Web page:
Monday, March 23, 2009

Is Obama history book edit in vain?

Back when I was a history student at Illinois Wesleyan University in the mid-1980s, I took a course sequence that was meant to give us a thorough take on U.S. history. I still remember the last day of the course just before final exams.

On that day, our final lecture for U.S. history was about the conditions of the late 1970s that led the country to lose faith in Jimmy Carter and quit thinking of Ronald Reagan as some sort of right-wing nut along the lines of Barry Goldwater. In short, on that day in the spring of 1985, Reagan was elected president.

I RECALL THE moment because the professor, Jerry Israel, concluded his lecture by making a joke about how he had actually managed to “complete the course.” Unlike some students who joke that their history courses don’t make it much past the Second World War because the academic year runs out, ours made it up to the (then) current president.

“I don’t know how much longer I’ll be able to do this,” the professor told us – his point being that the amount of time in a semester made 1980 about as current as he could ever get, but future events would become history that ought to be included.

For all I know, there is a generation of current students who get taught about the coming of Reagan-ism, but don’t much get into what was accomplished during those years. Let alone anything that happened in the past couple of decades.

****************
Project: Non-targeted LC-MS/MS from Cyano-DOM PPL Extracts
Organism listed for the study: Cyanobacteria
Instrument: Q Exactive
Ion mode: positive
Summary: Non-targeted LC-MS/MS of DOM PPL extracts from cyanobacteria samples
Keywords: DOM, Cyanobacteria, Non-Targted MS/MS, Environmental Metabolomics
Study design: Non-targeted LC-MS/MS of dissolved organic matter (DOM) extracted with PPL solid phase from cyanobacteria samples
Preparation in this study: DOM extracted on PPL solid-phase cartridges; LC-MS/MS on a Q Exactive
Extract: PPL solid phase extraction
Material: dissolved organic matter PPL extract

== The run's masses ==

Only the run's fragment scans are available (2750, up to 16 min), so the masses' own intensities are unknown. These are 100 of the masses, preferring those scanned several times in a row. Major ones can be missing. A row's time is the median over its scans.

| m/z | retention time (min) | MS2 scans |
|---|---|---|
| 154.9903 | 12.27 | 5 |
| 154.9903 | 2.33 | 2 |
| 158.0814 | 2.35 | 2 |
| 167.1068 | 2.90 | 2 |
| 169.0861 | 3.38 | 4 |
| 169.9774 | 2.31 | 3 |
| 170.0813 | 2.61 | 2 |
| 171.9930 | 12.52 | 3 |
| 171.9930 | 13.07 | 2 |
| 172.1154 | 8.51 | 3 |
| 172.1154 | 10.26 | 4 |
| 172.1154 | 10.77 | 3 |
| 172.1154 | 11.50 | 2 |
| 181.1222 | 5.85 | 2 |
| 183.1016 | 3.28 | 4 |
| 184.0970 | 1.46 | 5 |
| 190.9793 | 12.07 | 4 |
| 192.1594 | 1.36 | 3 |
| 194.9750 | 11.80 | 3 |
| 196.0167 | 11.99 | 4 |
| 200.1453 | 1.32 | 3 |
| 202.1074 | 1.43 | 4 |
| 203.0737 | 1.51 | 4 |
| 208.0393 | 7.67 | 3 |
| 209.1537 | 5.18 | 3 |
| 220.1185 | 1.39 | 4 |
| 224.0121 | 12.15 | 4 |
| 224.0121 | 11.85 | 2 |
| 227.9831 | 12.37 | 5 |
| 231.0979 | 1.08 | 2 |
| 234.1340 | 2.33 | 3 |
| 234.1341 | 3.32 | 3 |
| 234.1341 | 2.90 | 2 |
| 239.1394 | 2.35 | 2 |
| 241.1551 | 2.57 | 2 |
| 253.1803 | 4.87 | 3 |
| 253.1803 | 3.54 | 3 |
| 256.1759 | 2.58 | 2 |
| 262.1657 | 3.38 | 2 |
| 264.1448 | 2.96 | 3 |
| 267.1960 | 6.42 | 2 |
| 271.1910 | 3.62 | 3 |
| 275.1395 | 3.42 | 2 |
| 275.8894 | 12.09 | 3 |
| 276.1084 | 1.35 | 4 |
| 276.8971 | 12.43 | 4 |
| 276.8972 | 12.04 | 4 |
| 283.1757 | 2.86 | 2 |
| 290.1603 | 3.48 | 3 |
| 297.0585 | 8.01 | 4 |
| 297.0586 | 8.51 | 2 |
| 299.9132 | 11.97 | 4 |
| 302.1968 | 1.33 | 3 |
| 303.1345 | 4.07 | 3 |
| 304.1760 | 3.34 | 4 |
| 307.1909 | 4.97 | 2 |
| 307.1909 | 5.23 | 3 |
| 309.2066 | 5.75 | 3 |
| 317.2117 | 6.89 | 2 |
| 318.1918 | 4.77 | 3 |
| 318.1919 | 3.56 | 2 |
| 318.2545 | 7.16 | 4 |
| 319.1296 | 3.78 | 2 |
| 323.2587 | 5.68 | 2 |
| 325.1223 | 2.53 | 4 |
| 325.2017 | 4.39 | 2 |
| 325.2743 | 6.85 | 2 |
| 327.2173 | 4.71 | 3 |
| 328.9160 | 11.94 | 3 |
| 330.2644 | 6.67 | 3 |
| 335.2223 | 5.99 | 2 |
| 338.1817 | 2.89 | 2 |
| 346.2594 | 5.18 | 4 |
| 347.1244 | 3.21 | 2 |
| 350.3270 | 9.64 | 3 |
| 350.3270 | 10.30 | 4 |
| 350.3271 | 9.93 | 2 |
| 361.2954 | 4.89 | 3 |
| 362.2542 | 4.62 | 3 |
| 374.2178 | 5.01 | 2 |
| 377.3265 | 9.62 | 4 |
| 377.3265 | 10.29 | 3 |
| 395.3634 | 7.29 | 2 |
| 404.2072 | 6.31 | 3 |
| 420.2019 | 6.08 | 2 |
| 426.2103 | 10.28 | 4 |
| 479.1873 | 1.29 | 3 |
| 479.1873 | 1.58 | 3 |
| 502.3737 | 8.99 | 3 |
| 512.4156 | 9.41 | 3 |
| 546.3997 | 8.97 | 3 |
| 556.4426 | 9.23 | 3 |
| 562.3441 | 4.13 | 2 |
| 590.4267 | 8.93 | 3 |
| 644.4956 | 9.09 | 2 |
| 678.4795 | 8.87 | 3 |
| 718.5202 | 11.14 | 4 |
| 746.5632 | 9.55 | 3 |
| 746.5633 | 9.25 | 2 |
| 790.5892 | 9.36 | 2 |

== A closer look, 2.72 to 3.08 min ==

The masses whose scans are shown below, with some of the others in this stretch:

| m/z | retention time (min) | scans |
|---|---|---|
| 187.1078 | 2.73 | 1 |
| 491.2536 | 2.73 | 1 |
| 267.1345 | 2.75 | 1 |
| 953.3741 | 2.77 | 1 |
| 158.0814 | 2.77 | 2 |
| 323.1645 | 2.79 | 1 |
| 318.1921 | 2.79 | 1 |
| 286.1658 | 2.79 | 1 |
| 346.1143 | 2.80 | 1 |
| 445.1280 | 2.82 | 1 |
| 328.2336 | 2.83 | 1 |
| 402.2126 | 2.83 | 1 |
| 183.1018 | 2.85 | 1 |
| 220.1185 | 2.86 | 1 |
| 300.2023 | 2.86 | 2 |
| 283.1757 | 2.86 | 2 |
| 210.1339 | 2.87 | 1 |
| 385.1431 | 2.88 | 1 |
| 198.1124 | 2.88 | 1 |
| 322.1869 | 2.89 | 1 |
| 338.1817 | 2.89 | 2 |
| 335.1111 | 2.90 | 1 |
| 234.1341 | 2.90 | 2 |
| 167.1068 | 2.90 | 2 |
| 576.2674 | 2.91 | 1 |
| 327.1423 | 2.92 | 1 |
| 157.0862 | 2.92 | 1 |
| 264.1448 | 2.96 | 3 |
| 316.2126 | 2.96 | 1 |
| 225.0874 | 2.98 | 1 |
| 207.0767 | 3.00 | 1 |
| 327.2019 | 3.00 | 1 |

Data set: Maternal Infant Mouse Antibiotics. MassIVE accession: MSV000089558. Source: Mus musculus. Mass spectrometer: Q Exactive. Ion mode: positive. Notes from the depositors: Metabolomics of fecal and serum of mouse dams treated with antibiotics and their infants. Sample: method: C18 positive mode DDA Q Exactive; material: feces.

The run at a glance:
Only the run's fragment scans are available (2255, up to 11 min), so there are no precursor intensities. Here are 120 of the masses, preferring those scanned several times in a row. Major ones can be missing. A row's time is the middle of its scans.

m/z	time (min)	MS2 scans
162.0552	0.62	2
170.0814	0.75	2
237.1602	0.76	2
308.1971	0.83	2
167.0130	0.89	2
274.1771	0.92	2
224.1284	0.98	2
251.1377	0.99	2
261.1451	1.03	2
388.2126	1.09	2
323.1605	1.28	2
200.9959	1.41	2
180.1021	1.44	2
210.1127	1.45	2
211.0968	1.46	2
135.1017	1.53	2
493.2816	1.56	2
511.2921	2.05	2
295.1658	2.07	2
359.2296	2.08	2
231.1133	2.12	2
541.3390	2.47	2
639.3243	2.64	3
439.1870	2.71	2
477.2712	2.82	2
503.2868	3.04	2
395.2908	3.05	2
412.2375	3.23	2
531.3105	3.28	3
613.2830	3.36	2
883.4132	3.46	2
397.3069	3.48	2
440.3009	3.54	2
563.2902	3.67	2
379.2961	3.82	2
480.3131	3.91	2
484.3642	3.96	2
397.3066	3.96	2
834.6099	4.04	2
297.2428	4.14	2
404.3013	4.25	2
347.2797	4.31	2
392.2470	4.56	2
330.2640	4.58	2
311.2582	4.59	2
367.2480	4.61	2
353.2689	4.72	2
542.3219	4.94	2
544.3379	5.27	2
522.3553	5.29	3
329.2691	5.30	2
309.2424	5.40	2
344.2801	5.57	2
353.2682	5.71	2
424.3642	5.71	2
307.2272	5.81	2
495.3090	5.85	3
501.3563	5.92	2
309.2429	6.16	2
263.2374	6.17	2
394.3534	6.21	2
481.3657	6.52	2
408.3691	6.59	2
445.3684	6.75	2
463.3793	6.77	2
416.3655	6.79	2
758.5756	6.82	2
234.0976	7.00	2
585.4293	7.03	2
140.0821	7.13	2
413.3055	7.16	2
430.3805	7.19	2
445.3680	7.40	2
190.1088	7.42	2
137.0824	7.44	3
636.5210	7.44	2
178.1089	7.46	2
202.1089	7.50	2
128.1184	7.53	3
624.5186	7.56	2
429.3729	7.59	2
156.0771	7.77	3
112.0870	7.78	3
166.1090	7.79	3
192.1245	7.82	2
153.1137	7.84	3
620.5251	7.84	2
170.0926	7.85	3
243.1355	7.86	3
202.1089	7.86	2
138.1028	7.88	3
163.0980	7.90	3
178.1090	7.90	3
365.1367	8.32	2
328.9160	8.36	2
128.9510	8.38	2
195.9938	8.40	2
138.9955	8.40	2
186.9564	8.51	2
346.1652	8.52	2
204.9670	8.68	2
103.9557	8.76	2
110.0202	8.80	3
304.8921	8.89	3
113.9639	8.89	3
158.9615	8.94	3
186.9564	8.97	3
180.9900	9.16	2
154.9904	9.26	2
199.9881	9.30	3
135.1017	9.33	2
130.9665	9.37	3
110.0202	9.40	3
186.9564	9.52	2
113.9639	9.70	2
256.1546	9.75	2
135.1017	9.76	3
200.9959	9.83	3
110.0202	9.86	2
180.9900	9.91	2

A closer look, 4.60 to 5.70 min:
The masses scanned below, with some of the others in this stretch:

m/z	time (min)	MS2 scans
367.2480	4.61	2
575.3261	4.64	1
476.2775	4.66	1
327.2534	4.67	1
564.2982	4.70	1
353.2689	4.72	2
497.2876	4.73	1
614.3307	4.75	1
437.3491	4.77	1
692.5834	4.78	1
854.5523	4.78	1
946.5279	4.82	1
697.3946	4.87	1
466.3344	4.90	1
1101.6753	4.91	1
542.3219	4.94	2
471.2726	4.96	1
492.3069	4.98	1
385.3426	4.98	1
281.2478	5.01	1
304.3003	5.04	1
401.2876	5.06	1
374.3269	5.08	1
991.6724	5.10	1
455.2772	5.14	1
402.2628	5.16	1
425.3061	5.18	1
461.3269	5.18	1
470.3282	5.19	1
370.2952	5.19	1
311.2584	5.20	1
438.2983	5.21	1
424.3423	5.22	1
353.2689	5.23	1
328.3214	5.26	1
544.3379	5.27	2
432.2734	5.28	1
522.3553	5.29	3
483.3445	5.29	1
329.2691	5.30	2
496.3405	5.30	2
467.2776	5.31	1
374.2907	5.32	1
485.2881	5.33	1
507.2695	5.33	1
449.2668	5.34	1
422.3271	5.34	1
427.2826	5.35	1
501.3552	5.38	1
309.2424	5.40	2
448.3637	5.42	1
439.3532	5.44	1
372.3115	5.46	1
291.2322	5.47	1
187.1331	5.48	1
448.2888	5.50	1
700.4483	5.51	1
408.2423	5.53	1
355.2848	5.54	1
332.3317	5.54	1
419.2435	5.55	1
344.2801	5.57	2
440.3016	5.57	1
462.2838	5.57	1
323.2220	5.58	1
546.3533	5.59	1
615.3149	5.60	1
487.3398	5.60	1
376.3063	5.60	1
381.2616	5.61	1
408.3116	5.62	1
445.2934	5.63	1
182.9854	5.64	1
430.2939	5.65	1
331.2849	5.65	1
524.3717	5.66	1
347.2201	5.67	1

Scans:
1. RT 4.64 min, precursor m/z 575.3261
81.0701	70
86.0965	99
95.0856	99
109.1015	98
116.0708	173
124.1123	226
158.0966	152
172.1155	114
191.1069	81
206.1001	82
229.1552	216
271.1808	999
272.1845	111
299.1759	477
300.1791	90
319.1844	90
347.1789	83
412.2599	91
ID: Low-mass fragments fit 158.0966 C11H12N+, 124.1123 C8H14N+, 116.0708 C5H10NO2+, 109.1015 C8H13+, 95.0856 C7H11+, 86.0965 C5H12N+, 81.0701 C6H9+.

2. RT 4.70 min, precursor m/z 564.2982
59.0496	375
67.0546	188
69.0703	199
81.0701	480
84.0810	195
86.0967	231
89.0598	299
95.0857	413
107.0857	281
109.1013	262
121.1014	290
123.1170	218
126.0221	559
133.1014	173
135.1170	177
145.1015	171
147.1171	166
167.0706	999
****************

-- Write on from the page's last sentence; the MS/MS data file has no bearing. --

I couldn’t help but be reminded of this moment from my lackluster academic career (anybody who knew me in college probably remembers me as the guy more concerned with covering a story for some publication rather than getting straight A’s in all my courses) when I learned that the publishers of history books these days are going to special efforts to ensure that the new editions of U.S. history textbooks appearing in schools across the country this autumn WILL include the November 2008 election of Barack Obama as U.S. president.

ONE BOOK GOES so far as to take a photograph of the Election Night rally at Grant Park and caption it as, “An Historic Moment.”

The New York Times reported that U.S. history books currently published by McGraw-Hill will have an eight-page supplement added to them to account for the significance of Obama’s election as president on the culture of our country.

And textbooks published by CQ Press for use in college-level courses in history and political science are being amended to include accounts of the Obama campaign on our society.

Now I can’t help but wonder how effective such reprints (even though they strike me as being similar in spirit to a newspaper “replate” meant to get a few current details into print while things are still happening) will be in truly educating the public about what has happened.

BECAUSE THE SIMPLE fact is that we don’t really know the significance of the Obama presidency yet. Insofar as the campaign season of 2008, it was nice to see a majority of the electorate willing to put aside racial preferences that in the past have been exclusively for white men to give the one-time senator (both state and U.S.) from Illinois a chance at working in the Oval Office.